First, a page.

Property law provides principles which oversee the possession and tenancy of properties, whether these are commercial or personal. Commercial property concerns those affiliated with businesses or land which generates a profit during its occupancy. In contrast, personal property refers to the buying and selling of residential housing, purchased for the purpose of dwelling. Disputes in this division usually arise over the transfer of land, the ownership of land, tenancies, licenses, easements, mortgages and adverse possession.
Land has always been valued highly; thus, the market for buying, selling and leasing property is unlikely to halt. Henceforth, this legal practise area is considered a particularly stable field, marked by its inclusion in the qualifying law undergraduate degree syllabus as a compulsory module.
Property law is also characterised by its cyclical nature: economic conditions are intrinsically linked to the demand and valuation of real estate. In an economic downturn, you would expect to witness a reduction in demand for new properties, a sharp decrease in values and an increased difficulty in acquiring a conventional bank loan.
Life as a property lawyer
This field is a transactional division of law. Lawyers are tasked with negotiating property transactions between parties, drafting conveyancing documentation, organising investment arrangements, and preparing contracts to finalise transactions. Trainees are typically allowed a lot of responsibility, working on around 20 cases at any one time. The work/life balance in this practise is desirable; property law is known to have more sociable hours than other transactional fields. However, the role is largely a desk job, with a significant proportion of time being spent on the phone. The average salary of a property lawyer is £46,000, although this amount is location and firm size dependent. In addition to the traditional solicitors qualification route (an undergraduate degree followed by the LPC and a two year training contract), you can qualify through becoming a licensed conveyancer. This involves studying for a Level 4 Diploma in Conveyancing Law and Practise before undertaking the Level 6 Diploma. City firms known for their involvement in property law include DLA Piper, Allen & Overy, Taylor Wessing, Irwin Mitchell and Clifford Chance.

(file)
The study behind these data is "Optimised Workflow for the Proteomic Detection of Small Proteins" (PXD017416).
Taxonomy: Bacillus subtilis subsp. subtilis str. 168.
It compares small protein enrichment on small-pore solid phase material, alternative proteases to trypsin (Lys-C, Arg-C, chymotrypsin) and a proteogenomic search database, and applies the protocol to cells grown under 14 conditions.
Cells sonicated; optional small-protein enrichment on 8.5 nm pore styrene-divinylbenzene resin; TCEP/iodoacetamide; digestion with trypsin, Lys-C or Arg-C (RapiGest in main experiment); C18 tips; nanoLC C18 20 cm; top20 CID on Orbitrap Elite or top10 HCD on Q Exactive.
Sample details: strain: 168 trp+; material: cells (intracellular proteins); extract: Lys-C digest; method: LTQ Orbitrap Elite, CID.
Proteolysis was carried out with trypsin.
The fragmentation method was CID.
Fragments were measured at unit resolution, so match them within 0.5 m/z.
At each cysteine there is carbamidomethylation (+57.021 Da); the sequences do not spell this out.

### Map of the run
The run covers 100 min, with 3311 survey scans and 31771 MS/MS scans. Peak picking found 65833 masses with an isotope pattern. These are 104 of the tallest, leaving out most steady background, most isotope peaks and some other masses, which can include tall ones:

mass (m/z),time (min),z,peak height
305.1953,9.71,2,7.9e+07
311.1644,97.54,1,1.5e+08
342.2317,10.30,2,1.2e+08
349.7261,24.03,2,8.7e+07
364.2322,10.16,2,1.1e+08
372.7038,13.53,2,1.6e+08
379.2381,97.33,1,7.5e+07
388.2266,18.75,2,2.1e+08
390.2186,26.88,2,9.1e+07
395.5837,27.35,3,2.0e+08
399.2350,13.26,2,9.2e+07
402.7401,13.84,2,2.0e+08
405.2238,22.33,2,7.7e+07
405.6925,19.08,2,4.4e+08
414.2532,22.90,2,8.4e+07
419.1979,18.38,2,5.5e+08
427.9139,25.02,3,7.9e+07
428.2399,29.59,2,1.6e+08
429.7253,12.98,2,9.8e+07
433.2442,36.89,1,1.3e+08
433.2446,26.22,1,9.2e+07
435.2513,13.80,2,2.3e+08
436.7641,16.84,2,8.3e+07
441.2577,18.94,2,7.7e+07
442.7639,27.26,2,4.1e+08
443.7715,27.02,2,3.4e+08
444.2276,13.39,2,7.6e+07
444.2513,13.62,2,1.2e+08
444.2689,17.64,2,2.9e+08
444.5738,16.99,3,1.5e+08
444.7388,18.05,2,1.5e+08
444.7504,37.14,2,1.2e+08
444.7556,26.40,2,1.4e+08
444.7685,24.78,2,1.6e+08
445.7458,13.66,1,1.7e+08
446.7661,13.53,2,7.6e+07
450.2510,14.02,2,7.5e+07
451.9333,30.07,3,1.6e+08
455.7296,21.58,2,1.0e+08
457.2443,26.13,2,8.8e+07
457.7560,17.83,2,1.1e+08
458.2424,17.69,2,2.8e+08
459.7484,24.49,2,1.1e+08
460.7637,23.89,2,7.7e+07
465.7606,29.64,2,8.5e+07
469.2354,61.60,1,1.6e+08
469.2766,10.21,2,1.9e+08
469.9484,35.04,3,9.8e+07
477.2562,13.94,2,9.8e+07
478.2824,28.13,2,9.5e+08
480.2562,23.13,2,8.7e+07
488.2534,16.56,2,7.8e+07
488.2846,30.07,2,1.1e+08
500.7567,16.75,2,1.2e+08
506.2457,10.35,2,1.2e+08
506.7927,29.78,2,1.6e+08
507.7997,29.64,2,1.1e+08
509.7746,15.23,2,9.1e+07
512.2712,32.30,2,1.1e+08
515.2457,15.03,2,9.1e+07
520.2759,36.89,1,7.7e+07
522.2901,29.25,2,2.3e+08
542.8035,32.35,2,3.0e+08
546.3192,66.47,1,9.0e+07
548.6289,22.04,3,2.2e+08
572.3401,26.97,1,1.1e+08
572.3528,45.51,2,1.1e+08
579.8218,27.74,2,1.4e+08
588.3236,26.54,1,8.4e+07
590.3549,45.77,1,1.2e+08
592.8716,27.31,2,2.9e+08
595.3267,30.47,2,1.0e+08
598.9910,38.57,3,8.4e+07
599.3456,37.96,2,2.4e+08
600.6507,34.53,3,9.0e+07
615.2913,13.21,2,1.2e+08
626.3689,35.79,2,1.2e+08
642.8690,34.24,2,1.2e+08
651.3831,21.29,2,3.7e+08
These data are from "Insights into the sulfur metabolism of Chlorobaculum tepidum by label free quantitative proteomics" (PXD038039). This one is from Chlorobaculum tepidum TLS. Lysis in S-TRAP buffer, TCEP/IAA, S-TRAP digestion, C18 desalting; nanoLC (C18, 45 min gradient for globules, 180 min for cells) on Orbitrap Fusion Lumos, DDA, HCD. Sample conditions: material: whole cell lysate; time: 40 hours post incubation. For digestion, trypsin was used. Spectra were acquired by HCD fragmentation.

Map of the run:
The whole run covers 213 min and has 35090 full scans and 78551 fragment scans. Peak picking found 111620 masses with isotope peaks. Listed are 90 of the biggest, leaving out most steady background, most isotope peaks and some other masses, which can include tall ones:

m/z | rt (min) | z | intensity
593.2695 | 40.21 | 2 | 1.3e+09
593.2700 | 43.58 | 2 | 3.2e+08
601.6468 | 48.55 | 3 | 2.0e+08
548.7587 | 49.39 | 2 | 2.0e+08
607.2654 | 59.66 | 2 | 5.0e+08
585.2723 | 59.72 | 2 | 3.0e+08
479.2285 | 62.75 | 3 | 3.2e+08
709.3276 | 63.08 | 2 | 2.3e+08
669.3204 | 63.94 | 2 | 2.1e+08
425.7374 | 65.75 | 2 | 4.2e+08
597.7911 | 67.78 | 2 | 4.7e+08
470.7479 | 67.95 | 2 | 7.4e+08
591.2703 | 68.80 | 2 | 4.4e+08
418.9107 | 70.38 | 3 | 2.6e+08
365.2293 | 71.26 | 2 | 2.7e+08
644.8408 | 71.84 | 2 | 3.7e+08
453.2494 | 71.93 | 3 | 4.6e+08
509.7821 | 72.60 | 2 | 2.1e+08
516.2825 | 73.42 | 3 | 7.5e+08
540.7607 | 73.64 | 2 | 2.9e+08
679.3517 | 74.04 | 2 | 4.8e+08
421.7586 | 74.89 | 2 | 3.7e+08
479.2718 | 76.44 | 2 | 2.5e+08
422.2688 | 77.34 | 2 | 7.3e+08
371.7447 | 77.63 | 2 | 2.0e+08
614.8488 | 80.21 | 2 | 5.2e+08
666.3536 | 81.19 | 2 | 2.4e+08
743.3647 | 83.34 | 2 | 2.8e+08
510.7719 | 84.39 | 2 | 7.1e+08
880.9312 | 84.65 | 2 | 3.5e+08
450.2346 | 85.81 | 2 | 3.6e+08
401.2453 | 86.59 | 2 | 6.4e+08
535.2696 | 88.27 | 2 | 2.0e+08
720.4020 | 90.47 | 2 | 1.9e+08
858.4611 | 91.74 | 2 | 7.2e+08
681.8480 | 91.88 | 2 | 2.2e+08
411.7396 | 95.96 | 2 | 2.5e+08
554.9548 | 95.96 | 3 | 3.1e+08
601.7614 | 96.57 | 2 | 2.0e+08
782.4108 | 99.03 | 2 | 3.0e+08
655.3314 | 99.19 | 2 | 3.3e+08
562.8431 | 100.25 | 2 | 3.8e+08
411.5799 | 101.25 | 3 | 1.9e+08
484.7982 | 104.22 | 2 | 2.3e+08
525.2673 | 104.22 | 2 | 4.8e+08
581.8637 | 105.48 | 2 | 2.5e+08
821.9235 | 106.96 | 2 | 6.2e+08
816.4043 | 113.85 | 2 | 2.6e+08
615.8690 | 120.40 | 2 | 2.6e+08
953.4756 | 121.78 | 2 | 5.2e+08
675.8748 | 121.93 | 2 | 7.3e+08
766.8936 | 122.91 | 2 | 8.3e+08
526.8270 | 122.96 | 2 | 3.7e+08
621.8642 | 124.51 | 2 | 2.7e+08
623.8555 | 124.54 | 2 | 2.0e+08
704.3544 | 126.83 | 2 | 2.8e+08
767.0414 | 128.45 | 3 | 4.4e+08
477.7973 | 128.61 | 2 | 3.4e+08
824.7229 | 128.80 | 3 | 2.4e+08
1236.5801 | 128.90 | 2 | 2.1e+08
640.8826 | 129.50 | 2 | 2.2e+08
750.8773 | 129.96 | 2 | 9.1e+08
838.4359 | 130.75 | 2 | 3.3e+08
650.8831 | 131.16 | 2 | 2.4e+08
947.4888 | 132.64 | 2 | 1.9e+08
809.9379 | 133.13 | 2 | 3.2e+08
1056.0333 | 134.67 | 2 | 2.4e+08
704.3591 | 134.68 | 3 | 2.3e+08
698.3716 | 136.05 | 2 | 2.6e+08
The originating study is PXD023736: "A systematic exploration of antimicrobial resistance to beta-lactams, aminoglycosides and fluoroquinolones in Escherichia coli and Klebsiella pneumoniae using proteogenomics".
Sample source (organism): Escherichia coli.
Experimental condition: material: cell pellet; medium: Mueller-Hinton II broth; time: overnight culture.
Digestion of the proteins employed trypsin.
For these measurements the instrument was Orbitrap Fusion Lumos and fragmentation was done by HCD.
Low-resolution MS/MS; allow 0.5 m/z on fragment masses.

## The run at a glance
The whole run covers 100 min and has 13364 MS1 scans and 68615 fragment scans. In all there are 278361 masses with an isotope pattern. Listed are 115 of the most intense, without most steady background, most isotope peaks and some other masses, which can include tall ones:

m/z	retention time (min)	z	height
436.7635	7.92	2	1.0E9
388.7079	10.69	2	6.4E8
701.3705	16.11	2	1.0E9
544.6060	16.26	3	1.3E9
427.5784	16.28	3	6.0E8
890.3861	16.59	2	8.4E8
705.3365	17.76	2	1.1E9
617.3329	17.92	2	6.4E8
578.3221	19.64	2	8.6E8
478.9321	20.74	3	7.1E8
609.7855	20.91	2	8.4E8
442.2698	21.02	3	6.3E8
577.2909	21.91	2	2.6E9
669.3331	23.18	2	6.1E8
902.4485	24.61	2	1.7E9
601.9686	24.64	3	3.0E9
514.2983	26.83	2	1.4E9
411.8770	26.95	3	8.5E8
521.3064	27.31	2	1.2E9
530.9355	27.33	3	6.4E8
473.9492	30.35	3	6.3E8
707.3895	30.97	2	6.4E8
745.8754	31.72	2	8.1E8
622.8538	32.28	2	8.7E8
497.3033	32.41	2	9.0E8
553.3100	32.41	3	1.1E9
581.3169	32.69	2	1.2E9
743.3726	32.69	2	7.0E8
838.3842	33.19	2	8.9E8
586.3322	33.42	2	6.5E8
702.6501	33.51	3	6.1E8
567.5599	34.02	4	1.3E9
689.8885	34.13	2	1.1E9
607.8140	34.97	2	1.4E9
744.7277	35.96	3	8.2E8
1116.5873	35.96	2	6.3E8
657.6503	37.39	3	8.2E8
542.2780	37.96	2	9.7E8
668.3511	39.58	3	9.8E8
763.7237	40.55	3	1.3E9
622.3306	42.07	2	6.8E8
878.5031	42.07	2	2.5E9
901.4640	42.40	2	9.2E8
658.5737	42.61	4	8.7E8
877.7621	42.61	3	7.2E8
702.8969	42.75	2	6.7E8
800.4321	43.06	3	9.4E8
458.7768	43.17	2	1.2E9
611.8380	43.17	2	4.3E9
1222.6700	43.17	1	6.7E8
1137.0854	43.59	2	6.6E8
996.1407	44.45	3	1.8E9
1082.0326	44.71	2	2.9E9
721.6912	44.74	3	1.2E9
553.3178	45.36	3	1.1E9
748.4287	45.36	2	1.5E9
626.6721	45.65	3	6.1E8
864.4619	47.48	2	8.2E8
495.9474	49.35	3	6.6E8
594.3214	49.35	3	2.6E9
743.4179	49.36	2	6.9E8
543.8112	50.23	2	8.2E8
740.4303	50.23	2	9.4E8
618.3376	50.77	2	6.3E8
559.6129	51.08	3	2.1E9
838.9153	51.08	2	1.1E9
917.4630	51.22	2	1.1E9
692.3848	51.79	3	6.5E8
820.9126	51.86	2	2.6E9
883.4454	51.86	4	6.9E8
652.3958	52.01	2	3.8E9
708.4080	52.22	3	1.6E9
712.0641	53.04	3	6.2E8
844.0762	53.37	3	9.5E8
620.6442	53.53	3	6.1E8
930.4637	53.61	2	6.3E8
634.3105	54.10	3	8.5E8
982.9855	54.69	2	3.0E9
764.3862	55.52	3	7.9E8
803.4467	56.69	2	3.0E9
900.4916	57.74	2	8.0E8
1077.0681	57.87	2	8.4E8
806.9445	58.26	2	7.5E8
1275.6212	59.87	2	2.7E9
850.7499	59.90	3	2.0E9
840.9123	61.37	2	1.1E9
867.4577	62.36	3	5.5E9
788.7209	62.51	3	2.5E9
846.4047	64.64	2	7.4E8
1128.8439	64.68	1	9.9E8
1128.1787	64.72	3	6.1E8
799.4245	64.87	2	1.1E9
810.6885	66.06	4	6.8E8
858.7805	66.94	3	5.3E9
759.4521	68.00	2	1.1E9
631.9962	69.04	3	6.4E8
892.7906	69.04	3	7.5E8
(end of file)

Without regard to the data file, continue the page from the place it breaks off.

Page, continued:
As previously stated, during an economic downturn you would expect a decline in demand, value and conventional bank lending. Surprisingly, COVID-19 has sighted a surge in property market activity. The property industry has experienced robust growth thanks to the prolonged suspension of the stamp duty. Stamp duty is the tax levied on property purchase transactions. The suspension of this fee until March 31st 2021 has relieved some of the financial burden of those in the property market, making people more likely to buy, which prevents a bleak economy damaging the industry. Furthermore, the travel restrictions implemented as a result of COVID-19 has caused problems for tenants and leaseholders. A break clause is a contractual term which enables the termination of a contract before the drafted date. Quarantine has caused difficulty in exercising break clauses because tenants cannot (in some cases) access the property to remove its contents. This is an issue in two instances. Firstly, some break clauses expressly provide the tenant to give up occupation. In some situations this would only refer to the individual’s living arrangements. However, upon closer inspection of the language within the clause, in some cases, tenants may find that this extends to the removal of their belongings. This is dependent on the purpose of the contract, for example, if the space was adapted specifically to store heavy duty machinery, then the presence of this machinery would constitute as ‘occupation’. The second instance in which a break clause cannot be exercised without removing the property’s contents is where the clause requires vacant possession as a term of the lease. This necessitates the absence of people and possessions from the property in order to execute the break clause. Unfortunately for tenants, the argument that the contract has been frustrated is weak because this requires for the performance of the entire contract to be impossible, which is not the case. Although the lease can technically be executed, the requirements underneath a specific clause cannot be.
The need for connectivity in an increasingly digital world has resulted in an amendment to telecommunications legislation. The Telecommunications Act 2017 has set out the relationship between landowners and operators, clarifying the rights of each party when the operator installs and maintains electronic communications. But what is the relevance of this now? This case is recent, thus has little case law to demonstrate its application. Therefore, commercial property lawyers will likely be tasked with handling disputes concerning niche aspects of the law in this Act. In light of the anticipated 5G roll out, further legislation will probably be enacted to bring clarification and prevent nationwide disputes.